Process of Liquidation

The liquidation process of a company begins with the systematic sale of all its assets, one by one, based on priorities and necessity. Cash and bank balances are excluded from this process.

The remaining funds are then distributed among the creditors after the repayment of liabilities. Repayment follows a predetermined order, with secured creditors taking priority. The remaining funds are used to settle preferential creditors, including government taxes and employee salaries.

After addressing the above debts, the remaining funds are allocated to pay debenture-holders, while any other miscellaneous liabilities secured by a floating charge on all assets are addressed. Unsecured creditors and preference shareholders are next in line for payment.

The final step involves determining if there is a surplus of funds after paying all the aforementioned creditors. If there is a surplus, these funds are distributed among the shareholders. In the case of a deficit, shareholders are required to pay any unpaid share of capital.

Types of Liquidation

The liquidation process is intricate and involves critical steps. Based on specific conditions and various factors, there are three main types of liquidation:

  1. Voluntary Liquidation: This type of liquidation is not forced by insolvency and is voluntarily initiated by the owner(s) or member(s) of the company. It indicates that the company is considered solvent and able to meet its creditor payments.
  2. Creditors’ Voluntary Liquidation: This type of liquidation occurs when the directors/shareholders of the company realize that it will default on creditor payments, and it does not involve court intervention.
  3. Compulsory Liquidation: This is a legal order from the court or adjudicating authority, declaring the termination of the company’s operations due to its inability to repay its liabilities.


Understanding the conditions, scenarios, and complexities of the liquidation process underscores the challenges involved in winding up a company’s operations. Upon successful completion of the liquidation process, the company ceases to exist as per the law.

At Libord IRP Advisors Private Limited, we are committed to providing complete assistance on valuations of assets of Corporate Debtor under IBC, 2016.

Challenging Role of an Insolvency Professional under the IBC

The Insolvency and Bankruptcy Code (IBC) introduced in India in 2016 has brought about a significant paradigm shift in the country’s insolvency and bankruptcy landscape. Central to the success of this legislation is the pivotal role played by insolvency professionals. These professionals are tasked with managing the insolvency resolution process, and their responsibilities are as challenging as they are crucial to the success of the entire framework.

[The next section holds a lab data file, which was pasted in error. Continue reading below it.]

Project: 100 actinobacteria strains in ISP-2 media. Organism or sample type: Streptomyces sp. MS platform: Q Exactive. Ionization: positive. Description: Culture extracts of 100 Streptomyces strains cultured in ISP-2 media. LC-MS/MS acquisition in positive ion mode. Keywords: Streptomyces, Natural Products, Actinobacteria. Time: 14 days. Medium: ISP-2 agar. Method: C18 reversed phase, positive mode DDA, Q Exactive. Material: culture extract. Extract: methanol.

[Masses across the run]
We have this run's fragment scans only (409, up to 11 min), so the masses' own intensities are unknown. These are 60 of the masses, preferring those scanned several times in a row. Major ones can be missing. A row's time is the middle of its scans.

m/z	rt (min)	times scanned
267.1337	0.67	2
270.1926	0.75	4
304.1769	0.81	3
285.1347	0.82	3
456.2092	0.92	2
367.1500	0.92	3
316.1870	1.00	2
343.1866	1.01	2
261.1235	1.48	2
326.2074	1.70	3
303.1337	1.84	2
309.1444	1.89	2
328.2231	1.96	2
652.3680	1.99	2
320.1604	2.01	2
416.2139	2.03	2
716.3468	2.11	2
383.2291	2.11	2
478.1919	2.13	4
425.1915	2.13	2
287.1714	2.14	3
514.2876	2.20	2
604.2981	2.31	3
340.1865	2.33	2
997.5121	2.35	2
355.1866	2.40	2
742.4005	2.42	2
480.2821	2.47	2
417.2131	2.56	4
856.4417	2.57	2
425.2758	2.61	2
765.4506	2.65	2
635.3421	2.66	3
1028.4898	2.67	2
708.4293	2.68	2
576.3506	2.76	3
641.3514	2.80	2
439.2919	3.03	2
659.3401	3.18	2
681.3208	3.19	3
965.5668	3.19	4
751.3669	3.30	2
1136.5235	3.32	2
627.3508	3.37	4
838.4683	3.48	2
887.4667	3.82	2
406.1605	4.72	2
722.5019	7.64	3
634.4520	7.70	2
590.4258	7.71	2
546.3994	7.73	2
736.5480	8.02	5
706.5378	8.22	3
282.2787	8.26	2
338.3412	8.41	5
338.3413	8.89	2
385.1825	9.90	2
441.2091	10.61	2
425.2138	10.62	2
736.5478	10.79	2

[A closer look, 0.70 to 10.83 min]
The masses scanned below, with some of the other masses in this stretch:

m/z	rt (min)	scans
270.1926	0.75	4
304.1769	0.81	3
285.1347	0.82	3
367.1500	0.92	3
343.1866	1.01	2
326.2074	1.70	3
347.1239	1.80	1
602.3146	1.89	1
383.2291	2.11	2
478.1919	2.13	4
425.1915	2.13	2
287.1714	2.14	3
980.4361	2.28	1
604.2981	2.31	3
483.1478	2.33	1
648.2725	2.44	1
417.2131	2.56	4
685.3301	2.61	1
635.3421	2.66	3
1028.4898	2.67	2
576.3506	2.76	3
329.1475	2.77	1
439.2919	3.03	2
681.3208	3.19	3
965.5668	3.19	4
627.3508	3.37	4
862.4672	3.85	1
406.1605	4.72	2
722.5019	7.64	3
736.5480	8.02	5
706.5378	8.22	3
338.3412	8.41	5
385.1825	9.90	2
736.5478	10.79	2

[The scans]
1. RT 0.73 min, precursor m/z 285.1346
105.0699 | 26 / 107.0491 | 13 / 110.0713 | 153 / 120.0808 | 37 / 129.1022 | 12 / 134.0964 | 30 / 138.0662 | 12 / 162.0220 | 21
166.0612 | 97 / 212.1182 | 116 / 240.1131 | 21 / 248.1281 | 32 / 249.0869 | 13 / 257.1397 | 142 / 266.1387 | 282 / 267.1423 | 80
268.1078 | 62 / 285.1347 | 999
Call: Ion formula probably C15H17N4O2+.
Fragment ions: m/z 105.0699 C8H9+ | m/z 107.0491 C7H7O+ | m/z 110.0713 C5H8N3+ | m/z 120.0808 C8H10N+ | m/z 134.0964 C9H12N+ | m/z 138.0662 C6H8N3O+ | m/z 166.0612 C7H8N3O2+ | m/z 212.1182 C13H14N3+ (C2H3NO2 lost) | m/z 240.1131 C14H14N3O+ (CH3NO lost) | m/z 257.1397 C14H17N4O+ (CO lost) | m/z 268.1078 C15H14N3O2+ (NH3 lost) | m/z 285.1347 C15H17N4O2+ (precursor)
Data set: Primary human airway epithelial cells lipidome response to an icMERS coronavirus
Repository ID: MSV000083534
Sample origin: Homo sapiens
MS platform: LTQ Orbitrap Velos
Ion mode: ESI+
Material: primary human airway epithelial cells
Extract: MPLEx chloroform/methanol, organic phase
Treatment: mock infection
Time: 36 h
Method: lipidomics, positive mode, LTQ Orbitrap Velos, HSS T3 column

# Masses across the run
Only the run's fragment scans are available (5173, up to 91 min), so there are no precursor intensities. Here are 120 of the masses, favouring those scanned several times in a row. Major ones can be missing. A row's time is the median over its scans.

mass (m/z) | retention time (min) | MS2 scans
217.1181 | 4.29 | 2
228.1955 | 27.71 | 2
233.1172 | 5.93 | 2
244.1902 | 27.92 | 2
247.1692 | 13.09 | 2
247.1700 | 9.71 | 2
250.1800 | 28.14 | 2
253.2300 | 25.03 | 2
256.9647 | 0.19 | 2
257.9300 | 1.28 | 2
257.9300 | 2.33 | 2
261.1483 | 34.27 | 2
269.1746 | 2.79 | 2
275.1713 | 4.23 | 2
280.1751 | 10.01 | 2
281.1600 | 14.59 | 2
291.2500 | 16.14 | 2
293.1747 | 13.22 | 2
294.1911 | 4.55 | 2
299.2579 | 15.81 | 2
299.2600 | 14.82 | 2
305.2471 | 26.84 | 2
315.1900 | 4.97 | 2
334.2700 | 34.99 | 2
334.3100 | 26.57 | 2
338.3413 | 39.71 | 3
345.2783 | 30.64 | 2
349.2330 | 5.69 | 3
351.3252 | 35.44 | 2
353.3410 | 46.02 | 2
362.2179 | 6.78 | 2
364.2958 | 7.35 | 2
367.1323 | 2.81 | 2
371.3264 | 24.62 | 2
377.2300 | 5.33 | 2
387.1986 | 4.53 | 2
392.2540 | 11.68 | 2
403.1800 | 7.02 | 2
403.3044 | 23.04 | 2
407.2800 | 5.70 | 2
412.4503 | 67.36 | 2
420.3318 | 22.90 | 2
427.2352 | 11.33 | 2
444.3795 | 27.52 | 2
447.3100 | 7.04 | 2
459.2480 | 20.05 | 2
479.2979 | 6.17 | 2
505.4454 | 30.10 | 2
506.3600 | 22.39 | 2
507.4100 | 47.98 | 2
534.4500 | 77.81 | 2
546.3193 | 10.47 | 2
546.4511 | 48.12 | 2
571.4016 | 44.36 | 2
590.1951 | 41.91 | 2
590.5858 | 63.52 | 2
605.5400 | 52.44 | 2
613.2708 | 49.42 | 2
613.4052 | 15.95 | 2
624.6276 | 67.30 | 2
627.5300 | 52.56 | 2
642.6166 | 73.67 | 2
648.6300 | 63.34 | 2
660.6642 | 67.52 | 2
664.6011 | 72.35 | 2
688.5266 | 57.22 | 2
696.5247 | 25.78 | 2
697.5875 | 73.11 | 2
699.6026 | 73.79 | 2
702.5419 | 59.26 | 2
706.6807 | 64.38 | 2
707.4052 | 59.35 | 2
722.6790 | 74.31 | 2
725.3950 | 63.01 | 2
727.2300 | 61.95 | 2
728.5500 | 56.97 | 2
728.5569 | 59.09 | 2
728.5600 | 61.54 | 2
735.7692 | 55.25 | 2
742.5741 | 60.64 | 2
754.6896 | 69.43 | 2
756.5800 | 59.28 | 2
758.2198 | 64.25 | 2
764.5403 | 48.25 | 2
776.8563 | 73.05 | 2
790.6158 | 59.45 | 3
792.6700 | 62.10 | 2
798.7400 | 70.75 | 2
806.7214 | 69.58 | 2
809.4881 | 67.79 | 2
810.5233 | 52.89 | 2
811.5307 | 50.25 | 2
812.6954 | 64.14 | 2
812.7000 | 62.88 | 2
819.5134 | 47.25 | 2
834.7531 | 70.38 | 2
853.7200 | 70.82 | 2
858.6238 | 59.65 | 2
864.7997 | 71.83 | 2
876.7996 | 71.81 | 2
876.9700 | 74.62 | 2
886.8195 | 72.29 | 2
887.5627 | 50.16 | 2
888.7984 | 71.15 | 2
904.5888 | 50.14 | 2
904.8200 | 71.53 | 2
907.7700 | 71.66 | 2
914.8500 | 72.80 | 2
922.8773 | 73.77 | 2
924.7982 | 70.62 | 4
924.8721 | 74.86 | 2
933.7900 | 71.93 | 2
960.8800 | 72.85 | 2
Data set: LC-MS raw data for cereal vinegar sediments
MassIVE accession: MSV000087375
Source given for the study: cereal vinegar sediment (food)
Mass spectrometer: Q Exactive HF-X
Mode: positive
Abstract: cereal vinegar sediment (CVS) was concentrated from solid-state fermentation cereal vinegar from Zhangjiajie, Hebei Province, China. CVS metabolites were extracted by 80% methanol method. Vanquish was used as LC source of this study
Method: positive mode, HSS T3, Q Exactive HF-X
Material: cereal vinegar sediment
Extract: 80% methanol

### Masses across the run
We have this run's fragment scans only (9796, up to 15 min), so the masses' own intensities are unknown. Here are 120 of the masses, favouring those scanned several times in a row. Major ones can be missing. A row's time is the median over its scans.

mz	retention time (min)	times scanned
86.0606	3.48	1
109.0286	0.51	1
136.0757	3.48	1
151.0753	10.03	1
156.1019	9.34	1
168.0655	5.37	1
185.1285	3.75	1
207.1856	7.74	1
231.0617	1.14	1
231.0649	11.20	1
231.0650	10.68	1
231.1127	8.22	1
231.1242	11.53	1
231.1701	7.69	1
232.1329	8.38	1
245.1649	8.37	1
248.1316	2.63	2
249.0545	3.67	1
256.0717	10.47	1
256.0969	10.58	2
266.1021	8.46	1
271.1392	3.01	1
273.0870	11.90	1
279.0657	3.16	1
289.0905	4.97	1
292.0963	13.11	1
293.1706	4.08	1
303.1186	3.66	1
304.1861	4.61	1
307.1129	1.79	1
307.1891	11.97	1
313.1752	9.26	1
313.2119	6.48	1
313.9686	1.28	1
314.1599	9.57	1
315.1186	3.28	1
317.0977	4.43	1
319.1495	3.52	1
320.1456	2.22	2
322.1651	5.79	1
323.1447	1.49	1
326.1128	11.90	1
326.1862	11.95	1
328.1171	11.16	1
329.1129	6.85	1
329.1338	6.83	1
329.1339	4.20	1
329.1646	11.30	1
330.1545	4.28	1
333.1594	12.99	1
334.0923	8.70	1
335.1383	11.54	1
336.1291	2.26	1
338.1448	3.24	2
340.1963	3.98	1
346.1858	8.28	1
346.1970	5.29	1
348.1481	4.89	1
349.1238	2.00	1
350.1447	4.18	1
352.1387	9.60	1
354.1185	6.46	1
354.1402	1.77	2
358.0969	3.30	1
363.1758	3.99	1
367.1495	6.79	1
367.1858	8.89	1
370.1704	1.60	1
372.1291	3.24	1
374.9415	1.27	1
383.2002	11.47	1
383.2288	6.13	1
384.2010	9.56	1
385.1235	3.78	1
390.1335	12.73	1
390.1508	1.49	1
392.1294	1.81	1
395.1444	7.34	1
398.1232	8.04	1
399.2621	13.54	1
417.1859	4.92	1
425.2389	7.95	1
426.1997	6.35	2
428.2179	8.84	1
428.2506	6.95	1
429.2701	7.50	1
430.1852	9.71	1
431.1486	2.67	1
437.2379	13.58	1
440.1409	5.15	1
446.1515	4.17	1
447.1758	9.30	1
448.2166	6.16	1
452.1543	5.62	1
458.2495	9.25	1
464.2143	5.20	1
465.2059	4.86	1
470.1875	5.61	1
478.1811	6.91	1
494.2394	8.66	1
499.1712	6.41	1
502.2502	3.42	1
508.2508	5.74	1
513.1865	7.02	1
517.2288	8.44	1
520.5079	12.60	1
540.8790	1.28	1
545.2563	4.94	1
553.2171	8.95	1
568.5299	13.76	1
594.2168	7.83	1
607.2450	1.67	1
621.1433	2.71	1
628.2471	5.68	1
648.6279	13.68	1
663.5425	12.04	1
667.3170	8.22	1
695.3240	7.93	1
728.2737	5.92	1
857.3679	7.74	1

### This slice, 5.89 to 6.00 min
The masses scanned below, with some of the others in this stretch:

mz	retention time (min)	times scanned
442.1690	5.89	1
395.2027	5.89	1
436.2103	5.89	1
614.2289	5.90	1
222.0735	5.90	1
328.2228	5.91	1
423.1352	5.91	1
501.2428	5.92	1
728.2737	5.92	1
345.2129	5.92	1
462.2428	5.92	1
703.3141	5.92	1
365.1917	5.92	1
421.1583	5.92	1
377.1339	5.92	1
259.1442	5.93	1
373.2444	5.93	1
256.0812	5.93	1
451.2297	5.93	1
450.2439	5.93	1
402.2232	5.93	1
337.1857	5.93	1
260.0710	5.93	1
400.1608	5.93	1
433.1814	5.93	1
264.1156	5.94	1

Understanding the IBC:

The IBC was enacted to provide a unified and time-bound framework for the resolution of insolvency and bankruptcy cases in India. It aimed to streamline the process, protect the interests of creditors, and promote a culture of entrepreneurship and investment by ensuring a swift and efficient resolution of distressed assets. At the heart of this complex legal framework are insolvency professionals who act as facilitators and orchestrators of the resolution process.

Key Responsibilities of an Insolvency Professional:

  1. Initiating and Managing the Resolution Process: One of the primary responsibilities of an insolvency professional is to initiate the corporate insolvency resolution process (CIRP). They must verify the claims of creditors, constitute the Committee of Creditors (CoC), and manage the day-to-day affairs of the corporate debtor.
  2. Preservation of Assets: Insolvency professionals are entrusted with the challenging task of preserving and safeguarding the assets of the corporate debtor. This includes ensuring that the business continues to operate as a going concern during the resolution process.
  3. Negotiating with Stakeholders: Effective communication and negotiation skills are paramount in an insolvency professional’s role. They must negotiate with various stakeholders, including creditors, promoters, and potential resolution applicants, to arrive at a mutually agreeable resolution plan.
  4. Transparent and Fair Process: Transparency and fairness are non-negotiable principles in the IBC. Insolvency professionals are responsible for conducting the resolution process impartially, ensuring that all stakeholders are treated equitably.
  5. Meeting Timelines: One of the most challenging aspects of an insolvency professional’s role is adhering to strict timelines. The IBC mandates time-bound resolution, and any delays can have significant repercussions.

Challenges Faced by Insolvency Professionals:

  1. Complex Legal Framework: The IBC is a complex legal framework that requires a deep understanding of insolvency laws and regulations. Navigating through its intricacies can be daunting.
  2. Balancing Interests: Insolvency professionals often find themselves in situations where they must balance the interests of various stakeholders, including creditors, employees, and promoters. Striking this balance can be challenging.
  3. Resistance and Litigation: Promoters and stakeholders may resist the resolution process and resort to litigation. Insolvency professionals must be prepared to handle such challenges effectively.